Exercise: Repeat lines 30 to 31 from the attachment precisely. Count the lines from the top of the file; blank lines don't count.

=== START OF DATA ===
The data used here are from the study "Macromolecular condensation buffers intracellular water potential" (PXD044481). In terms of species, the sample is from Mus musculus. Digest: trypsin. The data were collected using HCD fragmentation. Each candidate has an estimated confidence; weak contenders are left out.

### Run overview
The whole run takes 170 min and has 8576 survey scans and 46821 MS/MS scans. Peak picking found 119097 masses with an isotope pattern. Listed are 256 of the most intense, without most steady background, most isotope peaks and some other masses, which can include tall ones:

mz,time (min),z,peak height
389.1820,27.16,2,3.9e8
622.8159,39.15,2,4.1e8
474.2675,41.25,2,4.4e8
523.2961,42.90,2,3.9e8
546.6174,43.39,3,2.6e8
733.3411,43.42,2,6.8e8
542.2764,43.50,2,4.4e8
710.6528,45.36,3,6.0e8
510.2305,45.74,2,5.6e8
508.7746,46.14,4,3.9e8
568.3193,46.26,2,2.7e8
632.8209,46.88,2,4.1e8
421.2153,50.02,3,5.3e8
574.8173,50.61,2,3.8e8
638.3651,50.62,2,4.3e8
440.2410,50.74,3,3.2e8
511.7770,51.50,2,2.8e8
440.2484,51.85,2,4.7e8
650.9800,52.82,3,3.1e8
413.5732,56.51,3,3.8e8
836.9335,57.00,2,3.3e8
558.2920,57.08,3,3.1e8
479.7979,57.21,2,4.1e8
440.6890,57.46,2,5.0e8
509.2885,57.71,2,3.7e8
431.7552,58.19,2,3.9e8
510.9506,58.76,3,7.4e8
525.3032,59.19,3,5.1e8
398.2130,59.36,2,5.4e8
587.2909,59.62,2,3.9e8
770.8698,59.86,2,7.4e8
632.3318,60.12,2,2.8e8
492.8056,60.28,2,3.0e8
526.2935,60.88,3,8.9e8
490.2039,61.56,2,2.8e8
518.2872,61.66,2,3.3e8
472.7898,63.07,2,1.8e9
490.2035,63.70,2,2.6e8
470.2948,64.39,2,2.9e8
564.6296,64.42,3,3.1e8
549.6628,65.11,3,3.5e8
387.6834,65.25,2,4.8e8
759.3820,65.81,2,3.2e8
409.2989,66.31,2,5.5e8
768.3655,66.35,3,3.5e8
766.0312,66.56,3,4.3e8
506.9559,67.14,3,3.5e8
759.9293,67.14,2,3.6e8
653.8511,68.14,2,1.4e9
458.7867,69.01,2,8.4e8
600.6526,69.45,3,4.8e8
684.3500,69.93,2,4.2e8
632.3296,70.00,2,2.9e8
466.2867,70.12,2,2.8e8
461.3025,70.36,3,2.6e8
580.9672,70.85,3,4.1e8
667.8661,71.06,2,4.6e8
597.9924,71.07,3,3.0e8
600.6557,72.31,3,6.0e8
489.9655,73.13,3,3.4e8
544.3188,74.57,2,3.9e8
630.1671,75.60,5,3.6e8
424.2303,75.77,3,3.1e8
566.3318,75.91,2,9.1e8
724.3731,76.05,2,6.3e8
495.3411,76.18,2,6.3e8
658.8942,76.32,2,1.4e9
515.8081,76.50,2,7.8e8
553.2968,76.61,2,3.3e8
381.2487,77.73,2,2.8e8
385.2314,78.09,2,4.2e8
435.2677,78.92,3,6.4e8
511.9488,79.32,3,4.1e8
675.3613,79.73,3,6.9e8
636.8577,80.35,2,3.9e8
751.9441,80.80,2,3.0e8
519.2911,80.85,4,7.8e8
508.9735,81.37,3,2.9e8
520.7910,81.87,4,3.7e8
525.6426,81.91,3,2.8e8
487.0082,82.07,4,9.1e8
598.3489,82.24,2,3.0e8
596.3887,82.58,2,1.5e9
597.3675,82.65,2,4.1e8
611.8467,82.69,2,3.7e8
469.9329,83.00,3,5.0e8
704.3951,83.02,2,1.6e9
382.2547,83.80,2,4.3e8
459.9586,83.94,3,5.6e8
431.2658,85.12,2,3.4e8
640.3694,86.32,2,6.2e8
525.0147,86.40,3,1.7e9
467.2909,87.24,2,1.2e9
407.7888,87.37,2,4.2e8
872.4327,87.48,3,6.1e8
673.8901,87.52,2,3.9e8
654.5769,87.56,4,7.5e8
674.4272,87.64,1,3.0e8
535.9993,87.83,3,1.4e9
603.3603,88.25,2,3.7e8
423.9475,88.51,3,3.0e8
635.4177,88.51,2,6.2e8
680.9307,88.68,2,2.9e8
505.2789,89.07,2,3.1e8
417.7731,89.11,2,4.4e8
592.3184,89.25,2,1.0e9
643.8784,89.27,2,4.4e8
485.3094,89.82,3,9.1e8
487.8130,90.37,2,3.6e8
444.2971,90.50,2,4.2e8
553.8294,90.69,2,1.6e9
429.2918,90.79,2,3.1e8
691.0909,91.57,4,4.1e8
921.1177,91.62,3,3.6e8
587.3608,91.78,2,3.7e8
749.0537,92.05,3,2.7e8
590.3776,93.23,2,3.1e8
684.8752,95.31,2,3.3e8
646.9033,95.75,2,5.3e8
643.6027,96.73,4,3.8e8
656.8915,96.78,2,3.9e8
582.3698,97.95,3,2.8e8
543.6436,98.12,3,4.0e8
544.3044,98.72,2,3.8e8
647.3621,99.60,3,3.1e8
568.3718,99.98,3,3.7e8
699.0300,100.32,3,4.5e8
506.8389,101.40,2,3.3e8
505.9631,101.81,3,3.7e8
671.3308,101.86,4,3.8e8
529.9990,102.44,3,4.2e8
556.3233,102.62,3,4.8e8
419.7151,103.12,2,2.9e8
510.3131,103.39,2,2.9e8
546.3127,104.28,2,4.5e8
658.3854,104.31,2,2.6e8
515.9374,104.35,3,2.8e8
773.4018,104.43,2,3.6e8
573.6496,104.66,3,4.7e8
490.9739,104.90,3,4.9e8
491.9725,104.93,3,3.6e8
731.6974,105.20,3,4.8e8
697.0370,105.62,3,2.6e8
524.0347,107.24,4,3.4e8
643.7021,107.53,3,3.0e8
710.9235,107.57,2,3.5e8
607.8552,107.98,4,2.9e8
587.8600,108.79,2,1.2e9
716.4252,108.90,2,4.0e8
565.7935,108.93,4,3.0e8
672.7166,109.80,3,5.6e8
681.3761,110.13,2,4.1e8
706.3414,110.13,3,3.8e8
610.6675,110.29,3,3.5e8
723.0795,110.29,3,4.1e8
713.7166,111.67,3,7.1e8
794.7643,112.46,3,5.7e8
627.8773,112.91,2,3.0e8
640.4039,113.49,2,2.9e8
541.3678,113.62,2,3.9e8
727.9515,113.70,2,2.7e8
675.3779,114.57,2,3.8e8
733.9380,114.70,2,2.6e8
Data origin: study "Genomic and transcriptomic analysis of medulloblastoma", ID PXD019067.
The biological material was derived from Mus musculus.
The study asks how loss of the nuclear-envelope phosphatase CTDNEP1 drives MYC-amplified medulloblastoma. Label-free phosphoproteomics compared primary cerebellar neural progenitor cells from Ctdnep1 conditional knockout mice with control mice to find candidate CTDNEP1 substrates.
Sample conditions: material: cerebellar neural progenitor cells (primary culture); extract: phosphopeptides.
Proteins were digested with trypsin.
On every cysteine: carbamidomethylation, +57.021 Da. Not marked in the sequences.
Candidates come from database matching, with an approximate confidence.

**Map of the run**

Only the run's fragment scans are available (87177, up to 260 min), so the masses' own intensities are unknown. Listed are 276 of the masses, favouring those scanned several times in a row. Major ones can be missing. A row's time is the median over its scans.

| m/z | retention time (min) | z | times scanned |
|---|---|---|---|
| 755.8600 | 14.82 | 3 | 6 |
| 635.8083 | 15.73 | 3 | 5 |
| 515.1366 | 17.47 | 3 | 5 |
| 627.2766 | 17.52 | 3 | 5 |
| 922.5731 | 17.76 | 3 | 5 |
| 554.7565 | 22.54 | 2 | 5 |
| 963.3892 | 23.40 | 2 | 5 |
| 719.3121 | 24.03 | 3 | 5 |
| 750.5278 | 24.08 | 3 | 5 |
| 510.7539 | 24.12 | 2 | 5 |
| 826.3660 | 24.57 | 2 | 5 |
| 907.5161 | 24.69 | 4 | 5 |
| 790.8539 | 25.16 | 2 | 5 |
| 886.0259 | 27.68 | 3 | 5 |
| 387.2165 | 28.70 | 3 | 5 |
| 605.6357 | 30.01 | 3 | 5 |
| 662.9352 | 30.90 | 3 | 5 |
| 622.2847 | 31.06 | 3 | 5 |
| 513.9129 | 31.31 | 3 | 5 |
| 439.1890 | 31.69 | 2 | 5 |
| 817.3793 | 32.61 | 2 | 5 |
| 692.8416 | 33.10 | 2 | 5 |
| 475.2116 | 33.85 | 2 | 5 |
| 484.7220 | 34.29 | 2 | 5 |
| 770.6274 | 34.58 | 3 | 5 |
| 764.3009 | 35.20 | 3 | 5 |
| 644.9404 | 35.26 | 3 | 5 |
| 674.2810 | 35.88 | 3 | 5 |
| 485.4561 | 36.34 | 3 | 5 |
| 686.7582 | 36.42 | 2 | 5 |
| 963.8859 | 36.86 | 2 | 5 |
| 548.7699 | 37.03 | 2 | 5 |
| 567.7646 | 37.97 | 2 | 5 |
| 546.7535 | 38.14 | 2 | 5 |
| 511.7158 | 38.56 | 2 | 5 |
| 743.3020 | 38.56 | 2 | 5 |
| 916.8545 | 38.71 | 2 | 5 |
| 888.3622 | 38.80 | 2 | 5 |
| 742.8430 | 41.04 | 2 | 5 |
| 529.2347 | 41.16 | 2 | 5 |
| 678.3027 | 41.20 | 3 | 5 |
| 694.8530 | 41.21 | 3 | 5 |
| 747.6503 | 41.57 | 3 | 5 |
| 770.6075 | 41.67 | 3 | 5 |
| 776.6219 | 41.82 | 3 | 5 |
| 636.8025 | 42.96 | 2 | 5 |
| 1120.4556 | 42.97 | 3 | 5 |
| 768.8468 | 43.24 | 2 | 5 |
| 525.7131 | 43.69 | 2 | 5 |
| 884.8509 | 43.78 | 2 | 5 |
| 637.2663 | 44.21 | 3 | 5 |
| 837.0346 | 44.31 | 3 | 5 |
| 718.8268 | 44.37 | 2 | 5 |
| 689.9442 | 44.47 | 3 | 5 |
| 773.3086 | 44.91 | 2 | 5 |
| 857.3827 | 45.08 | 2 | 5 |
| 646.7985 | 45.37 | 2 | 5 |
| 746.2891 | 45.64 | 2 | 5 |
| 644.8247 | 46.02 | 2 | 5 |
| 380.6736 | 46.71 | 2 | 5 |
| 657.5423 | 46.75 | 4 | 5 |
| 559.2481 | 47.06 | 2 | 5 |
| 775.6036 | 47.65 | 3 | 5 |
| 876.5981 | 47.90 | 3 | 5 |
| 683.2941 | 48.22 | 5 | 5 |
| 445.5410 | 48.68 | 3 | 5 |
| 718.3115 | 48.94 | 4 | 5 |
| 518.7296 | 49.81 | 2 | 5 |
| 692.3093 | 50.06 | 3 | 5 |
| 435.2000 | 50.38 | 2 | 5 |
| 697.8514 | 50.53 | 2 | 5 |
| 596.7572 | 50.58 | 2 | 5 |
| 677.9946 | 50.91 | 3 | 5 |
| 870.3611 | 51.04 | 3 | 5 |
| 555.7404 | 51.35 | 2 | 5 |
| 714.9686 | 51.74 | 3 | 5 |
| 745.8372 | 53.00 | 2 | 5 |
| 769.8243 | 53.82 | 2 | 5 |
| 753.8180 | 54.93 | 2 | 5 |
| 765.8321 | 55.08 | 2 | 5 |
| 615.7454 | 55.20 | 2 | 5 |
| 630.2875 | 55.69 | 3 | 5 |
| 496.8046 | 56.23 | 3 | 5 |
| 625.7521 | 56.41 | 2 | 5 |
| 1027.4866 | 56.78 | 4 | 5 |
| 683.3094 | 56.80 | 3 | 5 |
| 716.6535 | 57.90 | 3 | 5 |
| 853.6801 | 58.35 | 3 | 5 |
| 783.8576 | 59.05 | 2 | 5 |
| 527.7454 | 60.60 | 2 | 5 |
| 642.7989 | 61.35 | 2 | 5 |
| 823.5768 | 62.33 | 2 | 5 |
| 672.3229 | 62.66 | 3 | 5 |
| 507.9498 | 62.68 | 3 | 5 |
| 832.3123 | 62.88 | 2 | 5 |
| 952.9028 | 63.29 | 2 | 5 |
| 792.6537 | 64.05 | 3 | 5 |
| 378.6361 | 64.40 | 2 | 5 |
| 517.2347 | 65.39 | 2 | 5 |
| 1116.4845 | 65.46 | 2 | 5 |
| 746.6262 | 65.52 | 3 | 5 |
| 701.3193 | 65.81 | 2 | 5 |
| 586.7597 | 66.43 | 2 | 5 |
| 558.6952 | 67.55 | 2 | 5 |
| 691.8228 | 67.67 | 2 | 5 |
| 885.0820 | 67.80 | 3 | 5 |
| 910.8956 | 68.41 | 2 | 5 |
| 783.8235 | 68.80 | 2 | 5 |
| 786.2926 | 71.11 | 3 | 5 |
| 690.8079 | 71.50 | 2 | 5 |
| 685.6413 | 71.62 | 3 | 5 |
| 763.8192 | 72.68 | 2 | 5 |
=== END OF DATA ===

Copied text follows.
431.7552,58.19,2,3.9e8
510.9506,58.76,3,7.4e8